Letters from Home

Confessions of a Fat Kid

Here’s a kickin’ “What is Eating You?” guest post

by M.A. Brotherton

I have an unhealthy relationship with food.

I do, it’s true. It’s a by-product of growing up in suburban United States with parents that were both fairly poor themselves in their youths. I never really had a chance to even learn what it really meant to eat properly.

When I was a kid, they didn’t really care about things like “health” in schools. I’d fathom that these days they still don’t, but they hide it a bit better. Combine a lack of education and role models with a serious chemical imbalance in my brain, and you pretty much have the perfect formula for a fat kid.

I don’t eat to satiate physical hunger.

That’s the problem really, isn’t it? I use a physical act, like say, eating an entire bucket of fried chicken, to try and fulfill an emotional need. That’s just not how the universe works, unfortunately, or I’d probably look a lot more like Kevin Sorbo. Instead, the best description of me probably involves the phrase, “furry potato.”

I’ve pretty much spent my entire life looking like one form of potato or another, so this particular phrase doesn’t bother me too much.

On the surface.

Tell Me Something I Don’t Know

There is a strange, dark joke played on the fat kids of the world.

Most of us are fat because we don’t eat properly and get enough exercise, but that’s the really funny part of it. We don’t eat properly because we either don’t know how or are far too addicted to the bad things. The things that make us feel both a little bit better and a little bit more ashamed of ourselves as we eat them.

We don’t exercise because, well, have YOU ever tried doing anything with an extra 200lbs of weight strapped to you? It’s not really a picnic.

Then of course, is the worst part. The world tells us that there is something wrong with us for not being the right size.  Plus, people who are the “right” size tell us we shouldn’t feel bad about our bodies because we’re “big, and beautiful.” They tell us that we have a damaged body image because of magazines and movies and things.

Here is the truth that only a Fat Kid knows, apparently:

You’re all stupid.

I don’t have a distorted body image. I’m fat. There are people out there that have a distorted body image. You should go help them. Fat Matt Blubberton isn’t one of them. He’s accepted that. He also knows that with a bit of work, he could be not fat anymore.

Here’s the thing. Give a person like me any excuse and we don’t ever do the work, because we don’t really want to.

Deep down inside, I’m a fat kid. On the inside I’m always going to be a fat kid.

It would be a lie to not be a fat kid on the outside too.

Besides, healthy food tastes like butt.

M.A. Brotherton


Matthew (M.A.) Brotherton is my soul brother on Twitter, keeping it real with the bad decisions and BBQ in Kansas City,  the town where we both live(d), but never met. His blog, MABrotherton.com is acerbic, fuzzy and warm (but not in the way you think), and full of 100% true doodles.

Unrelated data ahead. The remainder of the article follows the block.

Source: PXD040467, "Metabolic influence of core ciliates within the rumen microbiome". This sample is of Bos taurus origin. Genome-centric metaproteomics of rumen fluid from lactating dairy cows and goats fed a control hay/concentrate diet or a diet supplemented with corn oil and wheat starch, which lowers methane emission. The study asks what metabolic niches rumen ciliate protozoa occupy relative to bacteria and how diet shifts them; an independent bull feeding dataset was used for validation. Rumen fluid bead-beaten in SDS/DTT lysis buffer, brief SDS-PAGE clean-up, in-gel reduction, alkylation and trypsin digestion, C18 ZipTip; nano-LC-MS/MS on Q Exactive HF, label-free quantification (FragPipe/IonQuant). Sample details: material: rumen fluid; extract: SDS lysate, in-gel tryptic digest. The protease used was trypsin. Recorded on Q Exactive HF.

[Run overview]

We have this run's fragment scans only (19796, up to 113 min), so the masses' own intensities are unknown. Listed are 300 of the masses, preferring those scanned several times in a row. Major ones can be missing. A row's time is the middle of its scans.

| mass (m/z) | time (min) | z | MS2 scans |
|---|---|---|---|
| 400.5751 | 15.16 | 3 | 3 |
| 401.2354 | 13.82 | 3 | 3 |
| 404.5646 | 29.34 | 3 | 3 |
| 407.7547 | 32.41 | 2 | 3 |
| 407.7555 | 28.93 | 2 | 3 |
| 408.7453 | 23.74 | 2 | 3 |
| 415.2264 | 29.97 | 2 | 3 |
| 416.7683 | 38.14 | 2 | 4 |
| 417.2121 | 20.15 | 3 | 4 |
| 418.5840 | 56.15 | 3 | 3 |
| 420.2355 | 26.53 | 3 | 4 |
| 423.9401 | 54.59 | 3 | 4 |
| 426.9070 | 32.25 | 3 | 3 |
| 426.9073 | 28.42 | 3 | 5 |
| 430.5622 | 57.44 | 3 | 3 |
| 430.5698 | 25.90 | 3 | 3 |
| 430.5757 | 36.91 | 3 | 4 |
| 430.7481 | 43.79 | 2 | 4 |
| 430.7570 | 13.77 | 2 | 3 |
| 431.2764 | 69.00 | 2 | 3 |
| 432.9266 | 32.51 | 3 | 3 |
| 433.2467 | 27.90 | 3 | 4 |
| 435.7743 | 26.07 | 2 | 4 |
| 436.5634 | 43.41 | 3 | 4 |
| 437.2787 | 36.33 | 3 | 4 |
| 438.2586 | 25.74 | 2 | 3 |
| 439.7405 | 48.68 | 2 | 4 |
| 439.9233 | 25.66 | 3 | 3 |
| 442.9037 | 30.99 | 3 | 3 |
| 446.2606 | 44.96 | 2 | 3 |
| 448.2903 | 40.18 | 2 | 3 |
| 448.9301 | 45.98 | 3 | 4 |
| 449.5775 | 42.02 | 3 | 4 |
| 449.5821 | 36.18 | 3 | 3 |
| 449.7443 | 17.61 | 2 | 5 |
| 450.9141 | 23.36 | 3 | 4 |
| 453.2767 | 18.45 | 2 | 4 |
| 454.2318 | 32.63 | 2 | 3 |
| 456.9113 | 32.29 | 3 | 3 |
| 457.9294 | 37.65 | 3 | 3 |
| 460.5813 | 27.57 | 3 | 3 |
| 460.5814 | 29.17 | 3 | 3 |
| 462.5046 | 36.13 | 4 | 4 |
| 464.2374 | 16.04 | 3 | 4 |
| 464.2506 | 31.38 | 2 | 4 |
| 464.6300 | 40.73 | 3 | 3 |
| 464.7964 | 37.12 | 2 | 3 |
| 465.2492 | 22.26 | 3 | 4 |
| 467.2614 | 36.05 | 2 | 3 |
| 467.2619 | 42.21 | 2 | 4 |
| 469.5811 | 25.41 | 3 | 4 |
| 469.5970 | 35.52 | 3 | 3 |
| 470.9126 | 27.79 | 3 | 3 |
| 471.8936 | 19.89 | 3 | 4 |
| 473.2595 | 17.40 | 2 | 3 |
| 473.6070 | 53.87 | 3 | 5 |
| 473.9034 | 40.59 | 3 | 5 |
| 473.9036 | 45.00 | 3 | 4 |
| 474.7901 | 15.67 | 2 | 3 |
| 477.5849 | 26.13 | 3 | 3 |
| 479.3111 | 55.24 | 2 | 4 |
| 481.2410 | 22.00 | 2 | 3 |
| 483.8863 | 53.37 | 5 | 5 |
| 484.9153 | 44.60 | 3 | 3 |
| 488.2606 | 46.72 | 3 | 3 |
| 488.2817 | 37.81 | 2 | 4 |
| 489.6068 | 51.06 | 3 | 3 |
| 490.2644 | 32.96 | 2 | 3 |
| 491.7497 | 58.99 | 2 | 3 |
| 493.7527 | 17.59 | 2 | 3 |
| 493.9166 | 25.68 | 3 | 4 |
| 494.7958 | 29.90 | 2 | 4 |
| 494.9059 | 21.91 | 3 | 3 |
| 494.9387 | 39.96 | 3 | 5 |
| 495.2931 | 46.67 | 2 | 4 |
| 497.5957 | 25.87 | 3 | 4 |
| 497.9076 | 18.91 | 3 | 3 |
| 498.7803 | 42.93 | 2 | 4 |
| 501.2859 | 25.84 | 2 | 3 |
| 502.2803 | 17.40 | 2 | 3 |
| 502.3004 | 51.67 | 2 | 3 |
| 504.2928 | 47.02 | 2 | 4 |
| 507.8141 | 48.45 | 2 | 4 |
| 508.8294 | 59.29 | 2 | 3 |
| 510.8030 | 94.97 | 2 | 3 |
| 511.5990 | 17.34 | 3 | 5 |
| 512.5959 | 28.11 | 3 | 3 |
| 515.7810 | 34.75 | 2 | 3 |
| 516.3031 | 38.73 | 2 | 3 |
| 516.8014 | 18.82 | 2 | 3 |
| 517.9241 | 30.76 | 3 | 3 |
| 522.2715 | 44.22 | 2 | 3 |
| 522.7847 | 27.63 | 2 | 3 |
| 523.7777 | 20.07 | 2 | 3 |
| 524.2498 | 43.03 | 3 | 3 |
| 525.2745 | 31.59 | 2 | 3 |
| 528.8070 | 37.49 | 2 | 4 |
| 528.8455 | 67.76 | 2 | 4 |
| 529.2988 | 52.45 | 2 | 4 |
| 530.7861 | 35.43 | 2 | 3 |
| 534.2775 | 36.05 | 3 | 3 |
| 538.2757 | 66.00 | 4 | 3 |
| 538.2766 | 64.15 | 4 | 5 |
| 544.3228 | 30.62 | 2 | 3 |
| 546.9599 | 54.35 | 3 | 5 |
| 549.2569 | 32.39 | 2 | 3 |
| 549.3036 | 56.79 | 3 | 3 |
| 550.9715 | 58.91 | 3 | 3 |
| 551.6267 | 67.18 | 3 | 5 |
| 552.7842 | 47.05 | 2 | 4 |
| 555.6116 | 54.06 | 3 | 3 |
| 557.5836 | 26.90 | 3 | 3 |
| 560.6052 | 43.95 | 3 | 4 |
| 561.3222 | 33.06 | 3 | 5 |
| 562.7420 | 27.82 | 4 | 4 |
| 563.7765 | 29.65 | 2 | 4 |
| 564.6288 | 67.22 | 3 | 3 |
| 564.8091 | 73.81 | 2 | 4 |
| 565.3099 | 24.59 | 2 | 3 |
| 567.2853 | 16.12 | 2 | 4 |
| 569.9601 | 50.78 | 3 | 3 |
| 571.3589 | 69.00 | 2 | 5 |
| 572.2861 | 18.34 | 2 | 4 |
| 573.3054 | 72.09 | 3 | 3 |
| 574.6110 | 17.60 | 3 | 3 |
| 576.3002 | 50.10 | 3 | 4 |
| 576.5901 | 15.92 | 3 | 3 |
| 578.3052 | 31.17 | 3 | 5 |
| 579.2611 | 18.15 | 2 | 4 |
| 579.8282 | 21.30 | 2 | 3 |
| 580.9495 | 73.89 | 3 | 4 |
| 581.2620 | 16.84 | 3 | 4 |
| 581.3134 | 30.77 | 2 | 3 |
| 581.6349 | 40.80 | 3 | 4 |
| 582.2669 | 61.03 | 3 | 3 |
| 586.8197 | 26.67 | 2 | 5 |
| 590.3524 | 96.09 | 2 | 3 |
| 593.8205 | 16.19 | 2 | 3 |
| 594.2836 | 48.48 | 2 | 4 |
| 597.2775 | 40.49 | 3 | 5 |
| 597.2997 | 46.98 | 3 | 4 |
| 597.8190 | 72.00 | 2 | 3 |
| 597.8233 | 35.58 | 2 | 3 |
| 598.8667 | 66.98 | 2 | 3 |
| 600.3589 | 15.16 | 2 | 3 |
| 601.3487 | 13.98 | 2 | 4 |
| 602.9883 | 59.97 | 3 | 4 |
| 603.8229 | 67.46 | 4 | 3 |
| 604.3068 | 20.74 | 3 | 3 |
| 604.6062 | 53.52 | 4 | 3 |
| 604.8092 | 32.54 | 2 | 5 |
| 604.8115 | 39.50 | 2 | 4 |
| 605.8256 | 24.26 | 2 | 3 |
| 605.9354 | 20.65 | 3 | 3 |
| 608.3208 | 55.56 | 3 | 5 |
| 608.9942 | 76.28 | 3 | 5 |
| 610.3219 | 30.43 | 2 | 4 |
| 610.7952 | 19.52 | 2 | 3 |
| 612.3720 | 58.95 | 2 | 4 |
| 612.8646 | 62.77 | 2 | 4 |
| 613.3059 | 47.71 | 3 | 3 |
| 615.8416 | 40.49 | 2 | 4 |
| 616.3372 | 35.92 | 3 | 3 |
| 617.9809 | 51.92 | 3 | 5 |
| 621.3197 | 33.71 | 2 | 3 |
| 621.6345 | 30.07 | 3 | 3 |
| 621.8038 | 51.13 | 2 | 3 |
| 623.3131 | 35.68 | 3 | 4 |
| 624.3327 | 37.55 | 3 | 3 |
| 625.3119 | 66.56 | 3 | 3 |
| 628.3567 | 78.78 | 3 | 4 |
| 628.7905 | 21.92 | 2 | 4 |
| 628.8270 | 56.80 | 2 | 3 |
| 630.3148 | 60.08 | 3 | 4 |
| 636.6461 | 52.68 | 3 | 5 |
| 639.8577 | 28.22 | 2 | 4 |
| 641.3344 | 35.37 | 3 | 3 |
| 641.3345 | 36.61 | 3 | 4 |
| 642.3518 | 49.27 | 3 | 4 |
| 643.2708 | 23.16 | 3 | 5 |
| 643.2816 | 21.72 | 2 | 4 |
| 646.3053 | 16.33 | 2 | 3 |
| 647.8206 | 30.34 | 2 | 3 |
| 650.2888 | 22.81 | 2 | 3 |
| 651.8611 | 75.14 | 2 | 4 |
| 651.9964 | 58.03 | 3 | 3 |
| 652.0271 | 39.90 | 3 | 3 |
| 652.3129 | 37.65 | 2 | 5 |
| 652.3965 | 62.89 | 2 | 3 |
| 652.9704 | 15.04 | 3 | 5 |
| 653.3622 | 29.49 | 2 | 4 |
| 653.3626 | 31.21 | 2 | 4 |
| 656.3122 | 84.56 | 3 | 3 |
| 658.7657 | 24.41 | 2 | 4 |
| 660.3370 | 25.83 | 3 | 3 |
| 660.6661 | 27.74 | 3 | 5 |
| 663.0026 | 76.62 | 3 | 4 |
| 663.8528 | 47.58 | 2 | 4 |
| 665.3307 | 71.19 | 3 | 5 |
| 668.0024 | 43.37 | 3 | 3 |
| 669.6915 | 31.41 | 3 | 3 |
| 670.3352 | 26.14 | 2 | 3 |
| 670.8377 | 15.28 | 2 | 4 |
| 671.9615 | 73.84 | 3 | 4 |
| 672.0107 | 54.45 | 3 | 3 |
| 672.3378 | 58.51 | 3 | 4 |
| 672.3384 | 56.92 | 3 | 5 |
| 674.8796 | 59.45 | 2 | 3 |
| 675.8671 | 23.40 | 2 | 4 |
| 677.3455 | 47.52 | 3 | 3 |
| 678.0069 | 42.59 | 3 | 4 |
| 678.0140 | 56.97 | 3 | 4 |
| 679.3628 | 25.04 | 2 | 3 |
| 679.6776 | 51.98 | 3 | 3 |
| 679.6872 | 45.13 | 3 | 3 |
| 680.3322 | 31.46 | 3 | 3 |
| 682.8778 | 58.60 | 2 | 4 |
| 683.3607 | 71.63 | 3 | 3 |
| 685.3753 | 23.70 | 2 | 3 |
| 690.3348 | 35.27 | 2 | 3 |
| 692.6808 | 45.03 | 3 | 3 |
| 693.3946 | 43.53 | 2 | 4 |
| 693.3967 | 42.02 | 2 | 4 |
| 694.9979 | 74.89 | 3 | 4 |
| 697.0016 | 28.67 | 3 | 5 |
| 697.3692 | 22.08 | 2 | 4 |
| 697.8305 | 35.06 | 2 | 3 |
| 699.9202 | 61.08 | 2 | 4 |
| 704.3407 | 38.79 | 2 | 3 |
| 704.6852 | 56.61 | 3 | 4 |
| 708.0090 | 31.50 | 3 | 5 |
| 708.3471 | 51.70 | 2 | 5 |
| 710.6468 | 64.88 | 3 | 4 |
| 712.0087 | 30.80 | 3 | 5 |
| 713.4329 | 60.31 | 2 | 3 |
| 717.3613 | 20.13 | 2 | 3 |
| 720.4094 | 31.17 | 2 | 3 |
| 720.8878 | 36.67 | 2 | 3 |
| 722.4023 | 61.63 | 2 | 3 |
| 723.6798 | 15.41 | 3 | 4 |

6 thoughts on “Confessions of a Fat Kid

  1. I love this.

    But also would like to represent: I’m a fellow fatty who is an avid cyclist, runner, dancer, and yoga enthusiast, and I eat my veggies and lean meats and whole grains, too. Couldn’t fit a bucket of chicken if you paid me. So it goes with my family.

    I have solidarity with my fellow fat kids, but I also really have felt the sting of lifestyle being assumed! And this had lead me to eating disorders, at points, when reality doesn’t line up with society’s assumptions.

    Slower, but functioning, metabolisms; and bodies that come programmed to hold weight; exist. People say calories in/calories out, ignoring that fuel consumption rates and design specs can be very different from machine to( biological ) machine!

    1. By the way – I felt moved to comment because indeed, until they finally start studying fat people in longer-term studies, > 3 years, and pay more attention to the metabolism shifting data and its effects, and get a good handle on the metabolic signalling that makes us who we are – well, until then, I’m not convinced that we know why “most” fat folk are fat.

      The science pretty much only says that even with lifestyle/exercise “most” of us don’t get and stay skinny. But since the only time I could eat a whole bucket of chicken was in the bad old days when I starved myself, it’s hard to separate all the variables, like being super-hungry, which changes our behavior and metabolism.

      We can each really only know ourselves and our histories. And those are good enough!

  2. This rings familiar. I wasn’t a fat kid, but we ate processed dinners and Apple Jacks growing up, and despite being fairly conscientious as an adult, I still have a very unhealthy relationship with food, and have very little willpower. To counter this, I exercise obsessively, which isn’t the worst thing, but it does cause me to rationalize my less than stellar eating (and drinking) habits.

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